Sydney Film Festival 2008: Sukiyaki Western Django

Hey guys, remember the 11th Japanese Film Festival? Shut up! We’re in Sydney Film Festival 2008! And we start with Japanese movies … Yeah, I’ll get there.

My first movie for this year’s festival was Miike Takashi’s Sukiyaki Western Django, a Japanese Western starring Japanese people, speaking exclusively in English. In Toronto, they got subtitles but we weren’t given this luxury. It’s not too hard to understand, but it can be a struggle – but a struggle that you shouldn’t regret.

A gunman arrives in a town where two rival gangs search for a treasure of legend. Each tries to woo him over to their side, but the gunman is not to be swayed: he plays his own damned side.

This is a genre film. As much of a wank as it seems to say, a good man to appear in a genre film is Quentin Tarantino. He shows up in the first scene, and shoots a snake out of mid-air and cuts out the egg contained within. Then he shoots a bunch of guys … then he eats sukiyaki. When he returns to the movie much, much later, he has redefined steam punk, and his English has worsened. He’s a funny addition to the movie, but the movie is supposed to be funny and he totally fails to steal the limelight from any of the main cast – which includes a multiple personalitied sheriff, an old business lady with a mysterious sharpness about her, a leader who insists on being addressed as Henry, and gangs of what can be best described as walking anachronisms.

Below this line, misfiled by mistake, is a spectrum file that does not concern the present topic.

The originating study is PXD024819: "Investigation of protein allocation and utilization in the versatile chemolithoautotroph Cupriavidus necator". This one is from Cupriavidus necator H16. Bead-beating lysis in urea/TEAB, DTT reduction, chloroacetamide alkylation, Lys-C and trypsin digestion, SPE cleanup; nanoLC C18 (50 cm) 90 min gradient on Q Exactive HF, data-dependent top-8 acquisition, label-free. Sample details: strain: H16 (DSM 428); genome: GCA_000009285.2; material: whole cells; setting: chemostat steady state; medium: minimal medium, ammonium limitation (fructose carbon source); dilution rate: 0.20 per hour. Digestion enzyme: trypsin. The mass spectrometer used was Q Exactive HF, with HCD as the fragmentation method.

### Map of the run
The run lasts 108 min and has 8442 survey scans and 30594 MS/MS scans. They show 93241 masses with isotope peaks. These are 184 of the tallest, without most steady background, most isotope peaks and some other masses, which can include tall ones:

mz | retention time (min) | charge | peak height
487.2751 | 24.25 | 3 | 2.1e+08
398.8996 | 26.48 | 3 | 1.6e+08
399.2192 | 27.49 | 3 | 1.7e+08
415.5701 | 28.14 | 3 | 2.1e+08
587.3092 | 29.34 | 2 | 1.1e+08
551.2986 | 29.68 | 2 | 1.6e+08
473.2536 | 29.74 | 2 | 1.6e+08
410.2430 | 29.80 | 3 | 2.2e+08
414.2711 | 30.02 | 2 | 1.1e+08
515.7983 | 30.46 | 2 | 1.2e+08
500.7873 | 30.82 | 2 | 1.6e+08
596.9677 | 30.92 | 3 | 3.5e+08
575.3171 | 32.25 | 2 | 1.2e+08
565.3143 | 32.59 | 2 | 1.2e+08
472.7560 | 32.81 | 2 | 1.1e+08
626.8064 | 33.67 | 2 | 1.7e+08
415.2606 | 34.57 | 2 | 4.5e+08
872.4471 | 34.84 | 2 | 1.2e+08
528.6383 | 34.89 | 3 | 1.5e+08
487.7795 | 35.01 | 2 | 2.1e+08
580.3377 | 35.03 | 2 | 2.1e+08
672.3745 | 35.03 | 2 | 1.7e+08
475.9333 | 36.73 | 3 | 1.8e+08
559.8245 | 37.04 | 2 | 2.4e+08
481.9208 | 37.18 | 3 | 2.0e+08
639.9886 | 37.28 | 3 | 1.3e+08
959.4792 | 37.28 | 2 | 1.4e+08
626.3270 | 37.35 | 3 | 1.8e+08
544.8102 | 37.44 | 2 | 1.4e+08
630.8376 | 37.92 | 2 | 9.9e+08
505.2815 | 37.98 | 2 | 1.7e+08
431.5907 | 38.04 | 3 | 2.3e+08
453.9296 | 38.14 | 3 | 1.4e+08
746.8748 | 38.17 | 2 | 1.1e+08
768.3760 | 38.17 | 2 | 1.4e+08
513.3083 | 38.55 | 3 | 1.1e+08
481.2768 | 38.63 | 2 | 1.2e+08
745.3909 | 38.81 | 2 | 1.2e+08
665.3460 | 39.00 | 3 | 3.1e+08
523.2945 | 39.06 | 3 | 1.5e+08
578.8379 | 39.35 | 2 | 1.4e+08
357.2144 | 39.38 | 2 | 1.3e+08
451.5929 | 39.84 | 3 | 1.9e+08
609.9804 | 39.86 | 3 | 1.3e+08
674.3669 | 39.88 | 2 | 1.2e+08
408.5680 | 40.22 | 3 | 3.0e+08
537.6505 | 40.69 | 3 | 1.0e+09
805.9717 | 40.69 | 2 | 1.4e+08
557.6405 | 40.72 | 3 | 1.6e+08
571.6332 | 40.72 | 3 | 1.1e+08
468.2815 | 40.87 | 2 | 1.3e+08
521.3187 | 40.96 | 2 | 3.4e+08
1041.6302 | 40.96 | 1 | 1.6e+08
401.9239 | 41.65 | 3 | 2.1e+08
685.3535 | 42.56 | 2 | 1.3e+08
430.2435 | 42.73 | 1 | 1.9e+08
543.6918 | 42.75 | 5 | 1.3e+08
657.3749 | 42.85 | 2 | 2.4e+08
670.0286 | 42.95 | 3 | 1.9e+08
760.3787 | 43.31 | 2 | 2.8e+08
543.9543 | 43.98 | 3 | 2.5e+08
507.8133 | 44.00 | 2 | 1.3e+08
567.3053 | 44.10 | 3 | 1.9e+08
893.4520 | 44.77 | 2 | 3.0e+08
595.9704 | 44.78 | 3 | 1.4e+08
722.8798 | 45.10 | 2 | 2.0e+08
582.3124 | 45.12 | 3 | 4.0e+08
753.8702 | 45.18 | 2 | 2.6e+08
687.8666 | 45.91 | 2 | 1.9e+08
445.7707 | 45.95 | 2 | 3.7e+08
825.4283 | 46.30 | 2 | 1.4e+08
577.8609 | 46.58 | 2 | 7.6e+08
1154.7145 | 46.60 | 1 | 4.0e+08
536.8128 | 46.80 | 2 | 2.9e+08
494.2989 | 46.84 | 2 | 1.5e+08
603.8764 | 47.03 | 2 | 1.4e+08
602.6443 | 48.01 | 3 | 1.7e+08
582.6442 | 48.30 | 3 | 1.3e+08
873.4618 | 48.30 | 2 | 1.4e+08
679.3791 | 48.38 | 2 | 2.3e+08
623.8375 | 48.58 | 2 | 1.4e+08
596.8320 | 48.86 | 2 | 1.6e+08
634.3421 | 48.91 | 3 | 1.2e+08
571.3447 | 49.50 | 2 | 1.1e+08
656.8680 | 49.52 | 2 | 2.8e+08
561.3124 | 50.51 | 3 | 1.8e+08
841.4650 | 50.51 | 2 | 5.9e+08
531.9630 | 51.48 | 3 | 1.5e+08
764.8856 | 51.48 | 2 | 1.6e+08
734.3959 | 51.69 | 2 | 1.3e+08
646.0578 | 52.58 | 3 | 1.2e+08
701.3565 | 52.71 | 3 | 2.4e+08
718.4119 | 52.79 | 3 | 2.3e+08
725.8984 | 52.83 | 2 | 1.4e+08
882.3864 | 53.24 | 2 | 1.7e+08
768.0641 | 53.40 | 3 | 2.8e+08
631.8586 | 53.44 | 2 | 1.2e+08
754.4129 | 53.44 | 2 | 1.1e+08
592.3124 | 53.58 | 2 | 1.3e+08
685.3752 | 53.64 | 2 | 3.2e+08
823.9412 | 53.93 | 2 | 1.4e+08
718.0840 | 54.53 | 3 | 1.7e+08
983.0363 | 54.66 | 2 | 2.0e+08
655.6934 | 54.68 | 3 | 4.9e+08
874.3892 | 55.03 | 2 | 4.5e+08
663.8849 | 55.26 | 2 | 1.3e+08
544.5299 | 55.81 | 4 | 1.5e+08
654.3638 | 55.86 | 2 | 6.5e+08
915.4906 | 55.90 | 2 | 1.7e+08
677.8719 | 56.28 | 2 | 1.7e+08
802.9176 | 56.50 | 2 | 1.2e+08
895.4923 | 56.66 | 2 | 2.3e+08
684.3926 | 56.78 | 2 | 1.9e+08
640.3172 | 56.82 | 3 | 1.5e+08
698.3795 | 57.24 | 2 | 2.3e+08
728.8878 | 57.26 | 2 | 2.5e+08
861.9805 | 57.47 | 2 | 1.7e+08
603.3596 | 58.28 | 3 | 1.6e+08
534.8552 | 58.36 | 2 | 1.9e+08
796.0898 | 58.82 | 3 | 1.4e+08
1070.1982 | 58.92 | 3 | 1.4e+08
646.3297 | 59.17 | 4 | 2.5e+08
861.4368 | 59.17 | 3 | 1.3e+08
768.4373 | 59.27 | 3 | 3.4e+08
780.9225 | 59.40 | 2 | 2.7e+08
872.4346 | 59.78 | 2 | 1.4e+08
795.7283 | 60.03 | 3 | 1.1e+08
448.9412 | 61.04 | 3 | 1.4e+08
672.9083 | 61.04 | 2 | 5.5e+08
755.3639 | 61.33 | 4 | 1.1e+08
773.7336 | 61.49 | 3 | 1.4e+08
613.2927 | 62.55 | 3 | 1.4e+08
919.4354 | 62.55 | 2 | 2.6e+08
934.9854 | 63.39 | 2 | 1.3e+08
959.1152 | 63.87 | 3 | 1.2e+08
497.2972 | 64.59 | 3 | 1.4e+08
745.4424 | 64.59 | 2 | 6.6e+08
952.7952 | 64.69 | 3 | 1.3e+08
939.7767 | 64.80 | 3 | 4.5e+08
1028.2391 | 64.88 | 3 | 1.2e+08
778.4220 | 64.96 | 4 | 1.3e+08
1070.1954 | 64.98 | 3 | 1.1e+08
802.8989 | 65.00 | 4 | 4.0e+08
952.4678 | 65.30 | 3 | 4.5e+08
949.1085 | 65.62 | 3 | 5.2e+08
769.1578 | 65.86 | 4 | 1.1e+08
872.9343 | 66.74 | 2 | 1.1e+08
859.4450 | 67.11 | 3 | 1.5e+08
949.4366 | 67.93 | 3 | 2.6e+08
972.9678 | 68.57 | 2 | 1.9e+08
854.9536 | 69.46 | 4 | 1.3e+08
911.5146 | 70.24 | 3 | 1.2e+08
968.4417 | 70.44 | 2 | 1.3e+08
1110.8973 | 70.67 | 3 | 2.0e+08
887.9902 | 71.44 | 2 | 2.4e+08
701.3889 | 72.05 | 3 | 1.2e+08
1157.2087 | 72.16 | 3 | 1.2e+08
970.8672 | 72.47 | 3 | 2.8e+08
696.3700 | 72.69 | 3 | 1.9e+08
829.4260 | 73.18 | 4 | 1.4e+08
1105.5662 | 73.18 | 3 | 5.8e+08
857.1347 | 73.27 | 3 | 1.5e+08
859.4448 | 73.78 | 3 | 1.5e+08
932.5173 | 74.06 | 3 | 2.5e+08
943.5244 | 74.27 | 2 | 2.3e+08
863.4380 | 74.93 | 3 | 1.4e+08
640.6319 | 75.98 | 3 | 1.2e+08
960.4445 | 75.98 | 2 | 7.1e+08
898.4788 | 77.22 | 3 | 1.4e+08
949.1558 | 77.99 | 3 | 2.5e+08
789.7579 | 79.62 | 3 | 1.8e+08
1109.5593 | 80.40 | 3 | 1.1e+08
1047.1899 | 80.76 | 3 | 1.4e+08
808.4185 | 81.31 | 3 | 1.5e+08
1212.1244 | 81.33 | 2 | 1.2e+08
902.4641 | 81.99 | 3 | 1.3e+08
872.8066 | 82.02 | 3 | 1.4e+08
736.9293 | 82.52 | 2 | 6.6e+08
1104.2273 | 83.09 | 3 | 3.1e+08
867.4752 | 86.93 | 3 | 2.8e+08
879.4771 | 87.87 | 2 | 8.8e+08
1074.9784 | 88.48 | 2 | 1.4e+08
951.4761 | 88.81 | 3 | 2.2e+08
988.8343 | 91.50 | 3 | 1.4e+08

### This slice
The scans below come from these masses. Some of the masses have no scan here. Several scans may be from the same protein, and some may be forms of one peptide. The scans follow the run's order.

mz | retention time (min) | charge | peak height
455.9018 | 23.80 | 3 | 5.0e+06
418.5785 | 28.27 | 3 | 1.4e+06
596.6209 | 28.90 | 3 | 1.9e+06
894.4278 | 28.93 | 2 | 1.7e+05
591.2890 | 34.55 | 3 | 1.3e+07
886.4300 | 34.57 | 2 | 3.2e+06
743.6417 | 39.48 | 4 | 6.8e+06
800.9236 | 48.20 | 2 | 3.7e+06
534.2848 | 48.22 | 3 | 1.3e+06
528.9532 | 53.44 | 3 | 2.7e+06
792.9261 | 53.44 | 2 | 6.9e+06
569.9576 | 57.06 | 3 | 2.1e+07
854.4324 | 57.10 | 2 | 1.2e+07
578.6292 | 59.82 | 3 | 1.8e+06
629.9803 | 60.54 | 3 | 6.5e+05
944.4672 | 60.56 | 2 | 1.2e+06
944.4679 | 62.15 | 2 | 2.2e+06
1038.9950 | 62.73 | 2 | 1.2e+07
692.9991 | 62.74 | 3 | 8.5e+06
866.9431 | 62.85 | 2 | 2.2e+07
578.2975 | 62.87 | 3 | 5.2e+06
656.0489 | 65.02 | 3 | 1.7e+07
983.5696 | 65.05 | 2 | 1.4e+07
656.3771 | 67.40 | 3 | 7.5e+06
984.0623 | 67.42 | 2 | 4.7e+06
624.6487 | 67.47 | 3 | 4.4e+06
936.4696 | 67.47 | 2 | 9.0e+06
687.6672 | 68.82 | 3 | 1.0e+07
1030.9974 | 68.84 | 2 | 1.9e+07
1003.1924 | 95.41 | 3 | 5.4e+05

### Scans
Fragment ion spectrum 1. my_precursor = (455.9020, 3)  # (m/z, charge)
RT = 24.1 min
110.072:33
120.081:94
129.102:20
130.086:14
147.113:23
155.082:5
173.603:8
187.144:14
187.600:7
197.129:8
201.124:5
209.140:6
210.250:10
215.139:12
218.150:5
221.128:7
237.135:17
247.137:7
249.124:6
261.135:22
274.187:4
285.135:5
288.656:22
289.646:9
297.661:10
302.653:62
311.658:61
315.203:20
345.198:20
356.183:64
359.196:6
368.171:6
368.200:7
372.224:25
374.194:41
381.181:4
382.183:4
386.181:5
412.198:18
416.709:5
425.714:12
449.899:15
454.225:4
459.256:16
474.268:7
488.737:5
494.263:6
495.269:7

It also has a dance scene with accompaniment by a didgeridoo.

Yeah, this is a genre film all right.

Sukiyaki Western Django is weird, but not for weirdness’ sake. It’s the sort of movie that I love but also the sort that others love to dismiss as a bunch of wank. It is a sort of labour of love, dedicated to a mixture of samurai and Western ideals – which we have learned, over the last sixty odd years, are exactly the same thing. If you want to see a bizarre amalgam that really benefits from the inclusion of subtitles (even for Tarantino!), then this is exactly the right thing to go for. Some of the gun work is deliberately stupid, some people can take insane levels of beating and shooting, but it all ends with exactly the sort of song that should end this movie – and that makes it worth anyone’s while.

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